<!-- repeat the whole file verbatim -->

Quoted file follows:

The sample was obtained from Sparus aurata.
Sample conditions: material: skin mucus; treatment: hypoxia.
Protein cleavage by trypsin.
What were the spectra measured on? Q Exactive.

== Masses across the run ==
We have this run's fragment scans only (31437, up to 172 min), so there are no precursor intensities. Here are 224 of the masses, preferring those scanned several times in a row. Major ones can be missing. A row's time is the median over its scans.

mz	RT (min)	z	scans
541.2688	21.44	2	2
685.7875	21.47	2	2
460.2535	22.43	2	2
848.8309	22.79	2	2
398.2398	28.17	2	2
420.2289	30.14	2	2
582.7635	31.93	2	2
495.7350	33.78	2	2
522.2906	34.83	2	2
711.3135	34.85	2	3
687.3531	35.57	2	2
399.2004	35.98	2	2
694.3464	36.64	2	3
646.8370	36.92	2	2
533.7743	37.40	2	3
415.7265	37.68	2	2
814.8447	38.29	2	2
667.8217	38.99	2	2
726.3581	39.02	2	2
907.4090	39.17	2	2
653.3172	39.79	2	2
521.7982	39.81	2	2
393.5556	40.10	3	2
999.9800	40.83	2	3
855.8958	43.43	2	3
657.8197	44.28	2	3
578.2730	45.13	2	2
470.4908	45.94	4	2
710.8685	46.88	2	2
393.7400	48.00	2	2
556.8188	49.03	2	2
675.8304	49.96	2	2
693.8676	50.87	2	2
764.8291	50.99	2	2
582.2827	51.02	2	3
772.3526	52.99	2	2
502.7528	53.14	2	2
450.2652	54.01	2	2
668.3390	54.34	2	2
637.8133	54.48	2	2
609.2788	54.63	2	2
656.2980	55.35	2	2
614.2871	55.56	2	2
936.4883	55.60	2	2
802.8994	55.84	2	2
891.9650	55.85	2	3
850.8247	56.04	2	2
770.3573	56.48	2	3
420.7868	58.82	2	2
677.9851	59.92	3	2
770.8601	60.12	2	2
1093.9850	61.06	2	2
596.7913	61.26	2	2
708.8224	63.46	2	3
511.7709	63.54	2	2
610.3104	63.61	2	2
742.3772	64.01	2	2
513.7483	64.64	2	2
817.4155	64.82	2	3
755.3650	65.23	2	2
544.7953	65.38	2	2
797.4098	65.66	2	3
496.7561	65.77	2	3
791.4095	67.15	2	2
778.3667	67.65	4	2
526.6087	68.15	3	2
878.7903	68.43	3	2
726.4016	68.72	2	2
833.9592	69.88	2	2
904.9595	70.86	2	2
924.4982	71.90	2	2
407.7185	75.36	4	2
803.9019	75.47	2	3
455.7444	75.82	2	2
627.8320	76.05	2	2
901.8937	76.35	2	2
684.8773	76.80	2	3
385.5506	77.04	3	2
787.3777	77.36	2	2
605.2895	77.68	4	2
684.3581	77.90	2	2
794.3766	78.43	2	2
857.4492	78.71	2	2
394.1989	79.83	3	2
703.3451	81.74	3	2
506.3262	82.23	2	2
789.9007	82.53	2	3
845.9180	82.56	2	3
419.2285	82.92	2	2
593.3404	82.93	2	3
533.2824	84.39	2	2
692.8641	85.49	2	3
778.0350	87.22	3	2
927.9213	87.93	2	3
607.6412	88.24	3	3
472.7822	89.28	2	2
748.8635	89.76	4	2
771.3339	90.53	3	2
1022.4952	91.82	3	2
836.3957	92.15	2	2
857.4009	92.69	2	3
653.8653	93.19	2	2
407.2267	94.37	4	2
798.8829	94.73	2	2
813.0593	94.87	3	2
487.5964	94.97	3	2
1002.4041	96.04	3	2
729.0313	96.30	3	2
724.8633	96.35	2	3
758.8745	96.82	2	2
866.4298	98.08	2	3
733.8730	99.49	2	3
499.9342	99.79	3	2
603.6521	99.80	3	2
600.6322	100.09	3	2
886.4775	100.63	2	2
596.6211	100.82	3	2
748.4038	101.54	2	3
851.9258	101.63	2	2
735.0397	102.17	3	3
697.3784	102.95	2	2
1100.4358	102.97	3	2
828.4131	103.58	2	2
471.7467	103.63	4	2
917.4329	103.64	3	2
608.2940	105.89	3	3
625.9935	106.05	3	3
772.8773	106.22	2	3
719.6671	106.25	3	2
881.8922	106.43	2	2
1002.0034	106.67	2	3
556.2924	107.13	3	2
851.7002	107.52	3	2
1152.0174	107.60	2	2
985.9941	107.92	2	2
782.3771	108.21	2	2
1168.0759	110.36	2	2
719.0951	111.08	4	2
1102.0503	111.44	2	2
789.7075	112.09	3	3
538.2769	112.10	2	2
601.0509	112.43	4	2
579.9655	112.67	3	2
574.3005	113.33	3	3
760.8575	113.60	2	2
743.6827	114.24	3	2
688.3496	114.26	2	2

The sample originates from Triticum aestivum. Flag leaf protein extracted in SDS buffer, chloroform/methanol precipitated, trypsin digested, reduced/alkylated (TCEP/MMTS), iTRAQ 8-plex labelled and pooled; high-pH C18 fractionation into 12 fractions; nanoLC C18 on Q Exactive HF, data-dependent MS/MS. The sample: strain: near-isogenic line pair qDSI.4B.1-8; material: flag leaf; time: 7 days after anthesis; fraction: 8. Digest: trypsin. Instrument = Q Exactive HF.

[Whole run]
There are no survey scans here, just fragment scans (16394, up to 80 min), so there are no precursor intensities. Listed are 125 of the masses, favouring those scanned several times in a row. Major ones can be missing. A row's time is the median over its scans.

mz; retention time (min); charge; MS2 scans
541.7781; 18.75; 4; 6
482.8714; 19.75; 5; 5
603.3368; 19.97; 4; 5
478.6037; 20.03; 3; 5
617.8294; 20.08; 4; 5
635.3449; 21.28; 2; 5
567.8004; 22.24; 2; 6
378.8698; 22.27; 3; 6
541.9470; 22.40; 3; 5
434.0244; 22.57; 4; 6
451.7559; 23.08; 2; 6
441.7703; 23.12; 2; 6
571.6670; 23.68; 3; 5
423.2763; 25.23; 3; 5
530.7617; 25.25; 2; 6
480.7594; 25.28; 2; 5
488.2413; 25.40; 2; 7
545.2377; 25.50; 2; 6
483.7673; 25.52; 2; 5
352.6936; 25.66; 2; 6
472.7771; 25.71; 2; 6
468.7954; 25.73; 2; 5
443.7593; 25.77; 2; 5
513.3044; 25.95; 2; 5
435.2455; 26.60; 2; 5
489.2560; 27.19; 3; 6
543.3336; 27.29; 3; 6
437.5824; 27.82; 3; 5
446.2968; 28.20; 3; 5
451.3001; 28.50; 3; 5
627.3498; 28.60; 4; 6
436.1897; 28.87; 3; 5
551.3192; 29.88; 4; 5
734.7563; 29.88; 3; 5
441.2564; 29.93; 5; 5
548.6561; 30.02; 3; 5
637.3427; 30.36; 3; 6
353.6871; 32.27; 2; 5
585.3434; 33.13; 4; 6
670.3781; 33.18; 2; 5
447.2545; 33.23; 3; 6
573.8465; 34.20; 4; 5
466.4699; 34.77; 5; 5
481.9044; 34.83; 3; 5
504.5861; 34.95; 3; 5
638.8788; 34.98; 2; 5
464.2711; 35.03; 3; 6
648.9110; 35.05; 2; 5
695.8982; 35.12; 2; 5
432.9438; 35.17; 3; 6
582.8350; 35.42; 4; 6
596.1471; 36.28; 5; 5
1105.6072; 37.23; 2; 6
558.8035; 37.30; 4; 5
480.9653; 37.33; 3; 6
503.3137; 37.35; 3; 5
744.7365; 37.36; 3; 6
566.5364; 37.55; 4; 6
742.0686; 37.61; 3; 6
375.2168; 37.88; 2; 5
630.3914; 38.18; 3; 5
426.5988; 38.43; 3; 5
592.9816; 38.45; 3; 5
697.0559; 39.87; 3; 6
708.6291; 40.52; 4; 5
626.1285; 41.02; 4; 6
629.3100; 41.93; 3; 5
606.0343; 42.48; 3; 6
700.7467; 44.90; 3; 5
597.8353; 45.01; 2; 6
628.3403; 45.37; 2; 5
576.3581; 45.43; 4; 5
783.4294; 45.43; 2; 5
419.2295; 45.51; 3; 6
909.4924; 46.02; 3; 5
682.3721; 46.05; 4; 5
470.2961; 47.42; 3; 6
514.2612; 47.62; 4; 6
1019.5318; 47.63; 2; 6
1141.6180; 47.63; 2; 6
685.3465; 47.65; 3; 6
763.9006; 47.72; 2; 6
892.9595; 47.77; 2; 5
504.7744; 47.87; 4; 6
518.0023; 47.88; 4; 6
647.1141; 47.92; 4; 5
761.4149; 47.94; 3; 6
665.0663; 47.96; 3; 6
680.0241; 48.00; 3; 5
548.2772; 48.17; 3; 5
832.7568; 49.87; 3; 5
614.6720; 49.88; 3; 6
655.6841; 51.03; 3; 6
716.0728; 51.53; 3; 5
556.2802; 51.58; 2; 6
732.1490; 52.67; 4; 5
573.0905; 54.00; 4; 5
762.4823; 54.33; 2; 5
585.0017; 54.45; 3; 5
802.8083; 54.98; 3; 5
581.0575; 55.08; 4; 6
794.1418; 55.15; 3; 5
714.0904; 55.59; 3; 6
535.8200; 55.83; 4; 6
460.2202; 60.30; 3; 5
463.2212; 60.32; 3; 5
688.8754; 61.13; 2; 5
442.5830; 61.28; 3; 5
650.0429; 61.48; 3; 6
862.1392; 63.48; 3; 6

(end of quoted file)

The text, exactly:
The sample was obtained from Sparus aurata.
Sample conditions: material: skin mucus; treatment: hypoxia.
Protein cleavage by trypsin.
What were the spectra measured on? Q Exactive.

== Masses across the run ==
We have this run's fragment scans only (31437, up to 172 min), so there are no precursor intensities. Here are 224 of the masses, preferring those scanned several times in a row. Major ones can be missing. A row's time is the median over its scans.

mz	RT (min)	z	scans
541.2688	21.44	2	2
685.7875	21.47	2	2
460.2535	22.43	2	2
848.8309	22.79	2	2
398.2398	28.17	2	2
420.2289	30.14	2	2
582.7635	31.93	2	2
495.7350	33.78	2	2
522.2906	34.83	2	2
711.3135	34.85	2	3
687.3531	35.57	2	2
399.2004	35.98	2	2
694.3464	36.64	2	3
646.8370	36.92	2	2
533.7743	37.40	2	3
415.7265	37.68	2	2
814.8447	38.29	2	2
667.8217	38.99	2	2
726.3581	39.02	2	2
907.4090	39.17	2	2
653.3172	39.79	2	2
521.7982	39.81	2	2
393.5556	40.10	3	2
999.9800	40.83	2	3
855.8958	43.43	2	3
657.8197	44.28	2	3
578.2730	45.13	2	2
470.4908	45.94	4	2
710.8685	46.88	2	2
393.7400	48.00	2	2
556.8188	49.03	2	2
675.8304	49.96	2	2
693.8676	50.87	2	2
764.8291	50.99	2	2
582.2827	51.02	2	3
772.3526	52.99	2	2
502.7528	53.14	2	2
450.2652	54.01	2	2
668.3390	54.34	2	2
637.8133	54.48	2	2
609.2788	54.63	2	2
656.2980	55.35	2	2
614.2871	55.56	2	2
936.4883	55.60	2	2
802.8994	55.84	2	2
891.9650	55.85	2	3
850.8247	56.04	2	2
770.3573	56.48	2	3
420.7868	58.82	2	2
677.9851	59.92	3	2
770.8601	60.12	2	2
1093.9850	61.06	2	2
596.7913	61.26	2	2
708.8224	63.46	2	3
511.7709	63.54	2	2
610.3104	63.61	2	2
742.3772	64.01	2	2
513.7483	64.64	2	2
817.4155	64.82	2	3
755.3650	65.23	2	2
544.7953	65.38	2	2
797.4098	65.66	2	3
496.7561	65.77	2	3
791.4095	67.15	2	2
778.3667	67.65	4	2
526.6087	68.15	3	2
878.7903	68.43	3	2
726.4016	68.72	2	2
833.9592	69.88	2	2
904.9595	70.86	2	2
924.4982	71.90	2	2
407.7185	75.36	4	2
803.9019	75.47	2	3
455.7444	75.82	2	2
627.8320	76.05	2	2
901.8937	76.35	2	2
684.8773	76.80	2	3
385.5506	77.04	3	2
787.3777	77.36	2	2
605.2895	77.68	4	2
684.3581	77.90	2	2
794.3766	78.43	2	2
857.4492	78.71	2	2
394.1989	79.83	3	2
703.3451	81.74	3	2
506.3262	82.23	2	2
789.9007	82.53	2	3
845.9180	82.56	2	3
419.2285	82.92	2	2
593.3404	82.93	2	3
533.2824	84.39	2	2
692.8641	85.49	2	3
778.0350	87.22	3	2
927.9213	87.93	2	3
607.6412	88.24	3	3
472.7822	89.28	2	2
748.8635	89.76	4	2
771.3339	90.53	3	2
1022.4952	91.82	3	2
836.3957	92.15	2	2
857.4009	92.69	2	3
653.8653	93.19	2	2
407.2267	94.37	4	2
798.8829	94.73	2	2
813.0593	94.87	3	2
487.5964	94.97	3	2
1002.4041	96.04	3	2
729.0313	96.30	3	2
724.8633	96.35	2	3
758.8745	96.82	2	2
866.4298	98.08	2	3
733.8730	99.49	2	3
499.9342	99.79	3	2
603.6521	99.80	3	2
600.6322	100.09	3	2
886.4775	100.63	2	2
596.6211	100.82	3	2
748.4038	101.54	2	3
851.9258	101.63	2	2
735.0397	102.17	3	3
697.3784	102.95	2	2
1100.4358	102.97	3	2
828.4131	103.58	2	2
471.7467	103.63	4	2
917.4329	103.64	3	2
608.2940	105.89	3	3
625.9935	106.05	3	3
772.8773	106.22	2	3
719.6671	106.25	3	2
881.8922	106.43	2	2
1002.0034	106.67	2	3
556.2924	107.13	3	2
851.7002	107.52	3	2
1152.0174	107.60	2	2
985.9941	107.92	2	2
782.3771	108.21	2	2
1168.0759	110.36	2	2
719.0951	111.08	4	2
1102.0503	111.44	2	2
789.7075	112.09	3	3
538.2769	112.10	2	2
601.0509	112.43	4	2
579.9655	112.67	3	2
574.3005	113.33	3	3
760.8575	113.60	2	2
743.6827	114.24	3	2
688.3496	114.26	2	2

The sample originates from Triticum aestivum. Flag leaf protein extracted in SDS buffer, chloroform/methanol precipitated, trypsin digested, reduced/alkylated (TCEP/MMTS), iTRAQ 8-plex labelled and pooled; high-pH C18 fractionation into 12 fractions; nanoLC C18 on Q Exactive HF, data-dependent MS/MS. The sample: strain: near-isogenic line pair qDSI.4B.1-8; material: flag leaf; time: 7 days after anthesis; fraction: 8. Digest: trypsin. Instrument = Q Exactive HF.

[Whole run]
There are no survey scans here, just fragment scans (16394, up to 80 min), so there are no precursor intensities. Listed are 125 of the masses, favouring those scanned several times in a row. Major ones can be missing. A row's time is the median over its scans.

mz; retention time (min); charge; MS2 scans
541.7781; 18.75; 4; 6
482.8714; 19.75; 5; 5
603.3368; 19.97; 4; 5
478.6037; 20.03; 3; 5
617.8294; 20.08; 4; 5
635.3449; 21.28; 2; 5
567.8004; 22.24; 2; 6
378.8698; 22.27; 3; 6
541.9470; 22.40; 3; 5
434.0244; 22.57; 4; 6
451.7559; 23.08; 2; 6
441.7703; 23.12; 2; 6
571.6670; 23.68; 3; 5
423.2763; 25.23; 3; 5
530.7617; 25.25; 2; 6
480.7594; 25.28; 2; 5
488.2413; 25.40; 2; 7
545.2377; 25.50; 2; 6
483.7673; 25.52; 2; 5
352.6936; 25.66; 2; 6
472.7771; 25.71; 2; 6
468.7954; 25.73; 2; 5
443.7593; 25.77; 2; 5
513.3044; 25.95; 2; 5
435.2455; 26.60; 2; 5
489.2560; 27.19; 3; 6
543.3336; 27.29; 3; 6
437.5824; 27.82; 3; 5
446.2968; 28.20; 3; 5
451.3001; 28.50; 3; 5
627.3498; 28.60; 4; 6
436.1897; 28.87; 3; 5
551.3192; 29.88; 4; 5
734.7563; 29.88; 3; 5
441.2564; 29.93; 5; 5
548.6561; 30.02; 3; 5
637.3427; 30.36; 3; 6
353.6871; 32.27; 2; 5
585.3434; 33.13; 4; 6
670.3781; 33.18; 2; 5
447.2545; 33.23; 3; 6
573.8465; 34.20; 4; 5
466.4699; 34.77; 5; 5
481.9044; 34.83; 3; 5
504.5861; 34.95; 3; 5
638.8788; 34.98; 2; 5
464.2711; 35.03; 3; 6
648.9110; 35.05; 2; 5
695.8982; 35.12; 2; 5
432.9438; 35.17; 3; 6
582.8350; 35.42; 4; 6
596.1471; 36.28; 5; 5
1105.6072; 37.23; 2; 6
558.8035; 37.30; 4; 5
480.9653; 37.33; 3; 6
503.3137; 37.35; 3; 5
744.7365; 37.36; 3; 6
566.5364; 37.55; 4; 6
742.0686; 37.61; 3; 6
375.2168; 37.88; 2; 5
630.3914; 38.18; 3; 5
426.5988; 38.43; 3; 5
592.9816; 38.45; 3; 5
697.0559; 39.87; 3; 6
708.6291; 40.52; 4; 5
626.1285; 41.02; 4; 6
629.3100; 41.93; 3; 5
606.0343; 42.48; 3; 6
700.7467; 44.90; 3; 5
597.8353; 45.01; 2; 6
628.3403; 45.37; 2; 5
576.3581; 45.43; 4; 5
783.4294; 45.43; 2; 5
419.2295; 45.51; 3; 6
909.4924; 46.02; 3; 5
682.3721; 46.05; 4; 5
470.2961; 47.42; 3; 6
514.2612; 47.62; 4; 6
1019.5318; 47.63; 2; 6
1141.6180; 47.63; 2; 6
685.3465; 47.65; 3; 6
763.9006; 47.72; 2; 6
892.9595; 47.77; 2; 5
504.7744; 47.87; 4; 6
518.0023; 47.88; 4; 6
647.1141; 47.92; 4; 5
761.4149; 47.94; 3; 6
665.0663; 47.96; 3; 6
680.0241; 48.00; 3; 5
548.2772; 48.17; 3; 5
832.7568; 49.87; 3; 5
614.6720; 49.88; 3; 6
655.6841; 51.03; 3; 6
716.0728; 51.53; 3; 5
556.2802; 51.58; 2; 6
732.1490; 52.67; 4; 5
573.0905; 54.00; 4; 5
762.4823; 54.33; 2; 5
585.0017; 54.45; 3; 5
802.8083; 54.98; 3; 5
581.0575; 55.08; 4; 6
794.1418; 55.15; 3; 5
714.0904; 55.59; 3; 6
535.8200; 55.83; 4; 6
460.2202; 60.30; 3; 5
463.2212; 60.32; 3; 5
688.8754; 61.13; 2; 5
442.5830; 61.28; 3; 5
650.0429; 61.48; 3; 6
862.1392; 63.48; 3; 6